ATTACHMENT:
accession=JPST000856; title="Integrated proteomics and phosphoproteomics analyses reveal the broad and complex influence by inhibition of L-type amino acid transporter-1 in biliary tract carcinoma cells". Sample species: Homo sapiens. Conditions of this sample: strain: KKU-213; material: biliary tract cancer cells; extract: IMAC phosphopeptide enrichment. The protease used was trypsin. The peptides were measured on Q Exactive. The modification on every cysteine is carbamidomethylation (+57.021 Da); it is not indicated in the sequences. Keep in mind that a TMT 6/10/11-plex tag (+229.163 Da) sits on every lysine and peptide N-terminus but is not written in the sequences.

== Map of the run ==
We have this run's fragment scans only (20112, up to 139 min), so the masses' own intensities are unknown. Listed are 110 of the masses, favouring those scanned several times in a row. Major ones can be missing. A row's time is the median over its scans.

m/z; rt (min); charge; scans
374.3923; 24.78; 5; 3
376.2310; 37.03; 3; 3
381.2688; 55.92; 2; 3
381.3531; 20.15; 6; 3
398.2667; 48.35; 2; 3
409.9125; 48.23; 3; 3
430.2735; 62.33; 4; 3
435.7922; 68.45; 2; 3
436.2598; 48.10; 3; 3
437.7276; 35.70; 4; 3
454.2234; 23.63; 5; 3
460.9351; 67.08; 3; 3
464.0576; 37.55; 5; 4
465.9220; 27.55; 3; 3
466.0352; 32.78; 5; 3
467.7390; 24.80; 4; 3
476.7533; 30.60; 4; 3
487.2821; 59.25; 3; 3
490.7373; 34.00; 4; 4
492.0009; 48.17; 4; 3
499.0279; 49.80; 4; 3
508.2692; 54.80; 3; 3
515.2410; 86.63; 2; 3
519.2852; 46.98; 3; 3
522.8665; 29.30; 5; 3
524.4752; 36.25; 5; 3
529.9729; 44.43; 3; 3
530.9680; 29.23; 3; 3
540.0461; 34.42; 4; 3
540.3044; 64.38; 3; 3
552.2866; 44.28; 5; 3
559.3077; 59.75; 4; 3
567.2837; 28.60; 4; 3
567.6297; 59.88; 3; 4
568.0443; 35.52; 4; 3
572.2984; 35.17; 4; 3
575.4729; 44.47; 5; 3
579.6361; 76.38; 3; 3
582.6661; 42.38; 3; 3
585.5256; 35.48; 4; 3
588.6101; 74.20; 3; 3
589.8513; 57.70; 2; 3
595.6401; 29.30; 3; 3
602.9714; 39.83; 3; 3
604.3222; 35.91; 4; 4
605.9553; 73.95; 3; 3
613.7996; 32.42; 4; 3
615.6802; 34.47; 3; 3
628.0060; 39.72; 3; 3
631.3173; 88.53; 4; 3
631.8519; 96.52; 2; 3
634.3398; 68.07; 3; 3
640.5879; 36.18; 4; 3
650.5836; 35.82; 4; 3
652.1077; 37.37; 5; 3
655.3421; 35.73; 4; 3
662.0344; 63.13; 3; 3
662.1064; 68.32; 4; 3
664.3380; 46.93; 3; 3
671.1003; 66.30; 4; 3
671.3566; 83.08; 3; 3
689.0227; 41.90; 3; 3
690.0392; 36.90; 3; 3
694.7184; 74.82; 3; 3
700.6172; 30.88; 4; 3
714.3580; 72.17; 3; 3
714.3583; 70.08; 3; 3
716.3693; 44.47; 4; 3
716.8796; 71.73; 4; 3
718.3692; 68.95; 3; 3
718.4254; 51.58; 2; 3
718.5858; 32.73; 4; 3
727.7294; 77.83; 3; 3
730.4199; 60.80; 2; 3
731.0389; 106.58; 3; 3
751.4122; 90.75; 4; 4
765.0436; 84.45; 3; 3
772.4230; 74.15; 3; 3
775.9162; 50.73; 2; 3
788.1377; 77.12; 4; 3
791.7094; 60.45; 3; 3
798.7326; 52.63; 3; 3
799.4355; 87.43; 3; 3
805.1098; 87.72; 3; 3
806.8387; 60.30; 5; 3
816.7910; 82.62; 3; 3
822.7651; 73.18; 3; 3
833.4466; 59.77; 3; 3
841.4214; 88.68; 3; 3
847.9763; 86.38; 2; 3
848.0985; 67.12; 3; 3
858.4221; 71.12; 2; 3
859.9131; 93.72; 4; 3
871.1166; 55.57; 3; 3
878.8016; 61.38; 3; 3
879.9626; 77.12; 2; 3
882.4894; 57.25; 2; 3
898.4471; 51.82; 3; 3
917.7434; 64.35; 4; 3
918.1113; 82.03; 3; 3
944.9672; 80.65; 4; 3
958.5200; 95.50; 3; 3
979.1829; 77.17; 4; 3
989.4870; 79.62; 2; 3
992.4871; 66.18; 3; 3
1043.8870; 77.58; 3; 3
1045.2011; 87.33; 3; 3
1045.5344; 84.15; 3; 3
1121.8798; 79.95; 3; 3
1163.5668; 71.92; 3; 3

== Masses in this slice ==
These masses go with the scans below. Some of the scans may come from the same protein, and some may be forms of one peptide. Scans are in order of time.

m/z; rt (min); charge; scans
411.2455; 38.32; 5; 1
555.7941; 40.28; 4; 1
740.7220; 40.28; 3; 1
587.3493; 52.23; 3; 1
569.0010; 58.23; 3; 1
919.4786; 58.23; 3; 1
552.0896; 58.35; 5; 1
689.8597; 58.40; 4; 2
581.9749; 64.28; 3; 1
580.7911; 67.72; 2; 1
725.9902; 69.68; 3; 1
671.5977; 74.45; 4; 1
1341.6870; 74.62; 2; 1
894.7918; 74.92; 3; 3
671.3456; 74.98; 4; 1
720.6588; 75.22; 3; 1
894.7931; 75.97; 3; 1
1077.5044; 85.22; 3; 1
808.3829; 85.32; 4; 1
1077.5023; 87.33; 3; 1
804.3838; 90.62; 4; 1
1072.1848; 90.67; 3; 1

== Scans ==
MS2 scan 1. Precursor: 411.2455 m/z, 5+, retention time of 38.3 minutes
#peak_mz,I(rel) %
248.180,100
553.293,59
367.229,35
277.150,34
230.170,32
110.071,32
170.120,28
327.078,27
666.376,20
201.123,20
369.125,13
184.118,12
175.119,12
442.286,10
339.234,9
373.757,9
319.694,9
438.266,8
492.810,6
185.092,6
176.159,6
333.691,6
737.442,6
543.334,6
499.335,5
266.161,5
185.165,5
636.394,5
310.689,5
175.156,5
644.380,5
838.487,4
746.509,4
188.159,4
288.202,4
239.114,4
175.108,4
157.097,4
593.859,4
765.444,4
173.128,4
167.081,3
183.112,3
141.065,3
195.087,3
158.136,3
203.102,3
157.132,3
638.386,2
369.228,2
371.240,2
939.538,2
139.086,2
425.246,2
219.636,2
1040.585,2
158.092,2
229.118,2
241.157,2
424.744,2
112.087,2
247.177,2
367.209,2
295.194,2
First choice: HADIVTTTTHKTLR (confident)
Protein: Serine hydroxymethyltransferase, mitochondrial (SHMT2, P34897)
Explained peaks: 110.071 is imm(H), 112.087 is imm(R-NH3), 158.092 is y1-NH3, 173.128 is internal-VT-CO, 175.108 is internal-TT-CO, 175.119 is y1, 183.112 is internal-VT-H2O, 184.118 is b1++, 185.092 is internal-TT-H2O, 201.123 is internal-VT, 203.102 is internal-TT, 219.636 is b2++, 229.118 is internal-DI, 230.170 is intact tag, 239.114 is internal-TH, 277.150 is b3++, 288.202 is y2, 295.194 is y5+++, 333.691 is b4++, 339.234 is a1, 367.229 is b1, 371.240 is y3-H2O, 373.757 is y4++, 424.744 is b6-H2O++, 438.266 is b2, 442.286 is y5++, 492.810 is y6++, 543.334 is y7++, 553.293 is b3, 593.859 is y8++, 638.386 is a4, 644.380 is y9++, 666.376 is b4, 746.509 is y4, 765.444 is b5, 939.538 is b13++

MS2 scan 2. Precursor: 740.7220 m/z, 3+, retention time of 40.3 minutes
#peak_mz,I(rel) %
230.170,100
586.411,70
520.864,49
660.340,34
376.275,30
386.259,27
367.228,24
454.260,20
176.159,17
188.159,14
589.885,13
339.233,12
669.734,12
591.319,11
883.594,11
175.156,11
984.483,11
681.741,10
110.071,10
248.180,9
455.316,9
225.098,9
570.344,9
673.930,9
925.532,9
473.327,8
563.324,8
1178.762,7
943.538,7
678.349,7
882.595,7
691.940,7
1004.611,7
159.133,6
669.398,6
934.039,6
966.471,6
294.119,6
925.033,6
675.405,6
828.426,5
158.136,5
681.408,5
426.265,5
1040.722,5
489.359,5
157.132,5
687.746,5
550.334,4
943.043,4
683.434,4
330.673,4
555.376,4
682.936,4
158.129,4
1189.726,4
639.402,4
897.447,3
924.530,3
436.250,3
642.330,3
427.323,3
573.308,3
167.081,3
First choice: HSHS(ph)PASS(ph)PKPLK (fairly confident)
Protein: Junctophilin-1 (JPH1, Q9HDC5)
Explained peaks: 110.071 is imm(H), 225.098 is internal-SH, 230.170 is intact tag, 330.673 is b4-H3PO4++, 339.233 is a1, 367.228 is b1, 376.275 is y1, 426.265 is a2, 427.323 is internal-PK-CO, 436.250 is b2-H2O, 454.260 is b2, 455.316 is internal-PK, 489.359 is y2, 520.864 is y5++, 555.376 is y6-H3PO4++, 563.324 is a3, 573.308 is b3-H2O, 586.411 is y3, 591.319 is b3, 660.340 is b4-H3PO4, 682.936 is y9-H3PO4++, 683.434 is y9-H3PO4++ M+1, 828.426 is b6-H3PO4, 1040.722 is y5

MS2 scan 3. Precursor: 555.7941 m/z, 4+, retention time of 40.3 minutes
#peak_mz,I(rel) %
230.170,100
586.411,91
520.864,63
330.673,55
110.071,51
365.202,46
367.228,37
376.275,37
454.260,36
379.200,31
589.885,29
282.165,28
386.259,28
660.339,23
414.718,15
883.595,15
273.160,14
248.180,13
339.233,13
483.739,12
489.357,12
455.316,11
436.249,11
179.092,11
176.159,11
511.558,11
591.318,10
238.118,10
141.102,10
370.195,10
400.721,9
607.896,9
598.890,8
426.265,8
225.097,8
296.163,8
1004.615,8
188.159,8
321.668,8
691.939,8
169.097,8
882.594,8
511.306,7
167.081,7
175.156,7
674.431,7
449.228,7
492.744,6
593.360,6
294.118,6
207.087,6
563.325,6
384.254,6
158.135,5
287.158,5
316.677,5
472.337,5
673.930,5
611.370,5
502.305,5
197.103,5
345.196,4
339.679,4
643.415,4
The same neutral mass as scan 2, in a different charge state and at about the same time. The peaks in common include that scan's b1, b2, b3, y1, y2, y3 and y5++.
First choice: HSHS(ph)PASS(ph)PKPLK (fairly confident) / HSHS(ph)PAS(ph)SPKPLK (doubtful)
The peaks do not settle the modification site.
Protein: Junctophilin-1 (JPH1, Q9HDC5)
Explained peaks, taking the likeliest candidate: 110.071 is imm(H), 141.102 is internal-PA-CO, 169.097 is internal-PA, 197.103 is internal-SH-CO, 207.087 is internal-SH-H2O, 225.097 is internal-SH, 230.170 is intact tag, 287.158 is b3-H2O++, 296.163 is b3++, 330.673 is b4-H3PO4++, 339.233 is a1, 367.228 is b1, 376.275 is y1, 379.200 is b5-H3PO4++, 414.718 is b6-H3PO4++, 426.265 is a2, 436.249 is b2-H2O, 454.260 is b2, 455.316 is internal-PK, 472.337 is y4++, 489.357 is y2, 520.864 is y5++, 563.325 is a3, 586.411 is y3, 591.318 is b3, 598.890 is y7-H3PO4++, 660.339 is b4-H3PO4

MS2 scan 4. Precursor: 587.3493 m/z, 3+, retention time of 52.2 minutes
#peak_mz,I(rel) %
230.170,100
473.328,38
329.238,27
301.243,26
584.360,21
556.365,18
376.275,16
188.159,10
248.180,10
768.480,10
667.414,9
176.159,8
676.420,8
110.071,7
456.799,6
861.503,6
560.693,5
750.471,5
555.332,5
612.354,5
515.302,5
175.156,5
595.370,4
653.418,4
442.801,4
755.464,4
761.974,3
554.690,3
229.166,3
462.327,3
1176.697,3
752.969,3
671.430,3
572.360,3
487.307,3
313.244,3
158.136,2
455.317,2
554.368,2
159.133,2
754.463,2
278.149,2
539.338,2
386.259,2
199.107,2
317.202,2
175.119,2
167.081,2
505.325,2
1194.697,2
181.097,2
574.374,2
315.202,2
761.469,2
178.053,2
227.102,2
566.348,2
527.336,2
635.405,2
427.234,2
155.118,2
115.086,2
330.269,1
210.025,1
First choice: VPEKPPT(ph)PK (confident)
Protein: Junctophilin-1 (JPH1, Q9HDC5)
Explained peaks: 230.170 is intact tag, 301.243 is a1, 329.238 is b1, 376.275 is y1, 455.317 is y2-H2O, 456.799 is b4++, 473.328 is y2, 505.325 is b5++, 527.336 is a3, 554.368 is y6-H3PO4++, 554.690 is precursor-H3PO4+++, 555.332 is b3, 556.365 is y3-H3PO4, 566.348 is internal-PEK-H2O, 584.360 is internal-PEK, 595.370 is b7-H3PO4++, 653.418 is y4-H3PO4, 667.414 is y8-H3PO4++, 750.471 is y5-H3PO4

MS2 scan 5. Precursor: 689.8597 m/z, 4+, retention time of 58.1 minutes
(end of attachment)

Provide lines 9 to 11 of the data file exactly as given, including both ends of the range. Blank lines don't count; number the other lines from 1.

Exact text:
398.2667; 48.35; 2; 3
409.9125; 48.23; 3; 3
430.2735; 62.33; 4; 3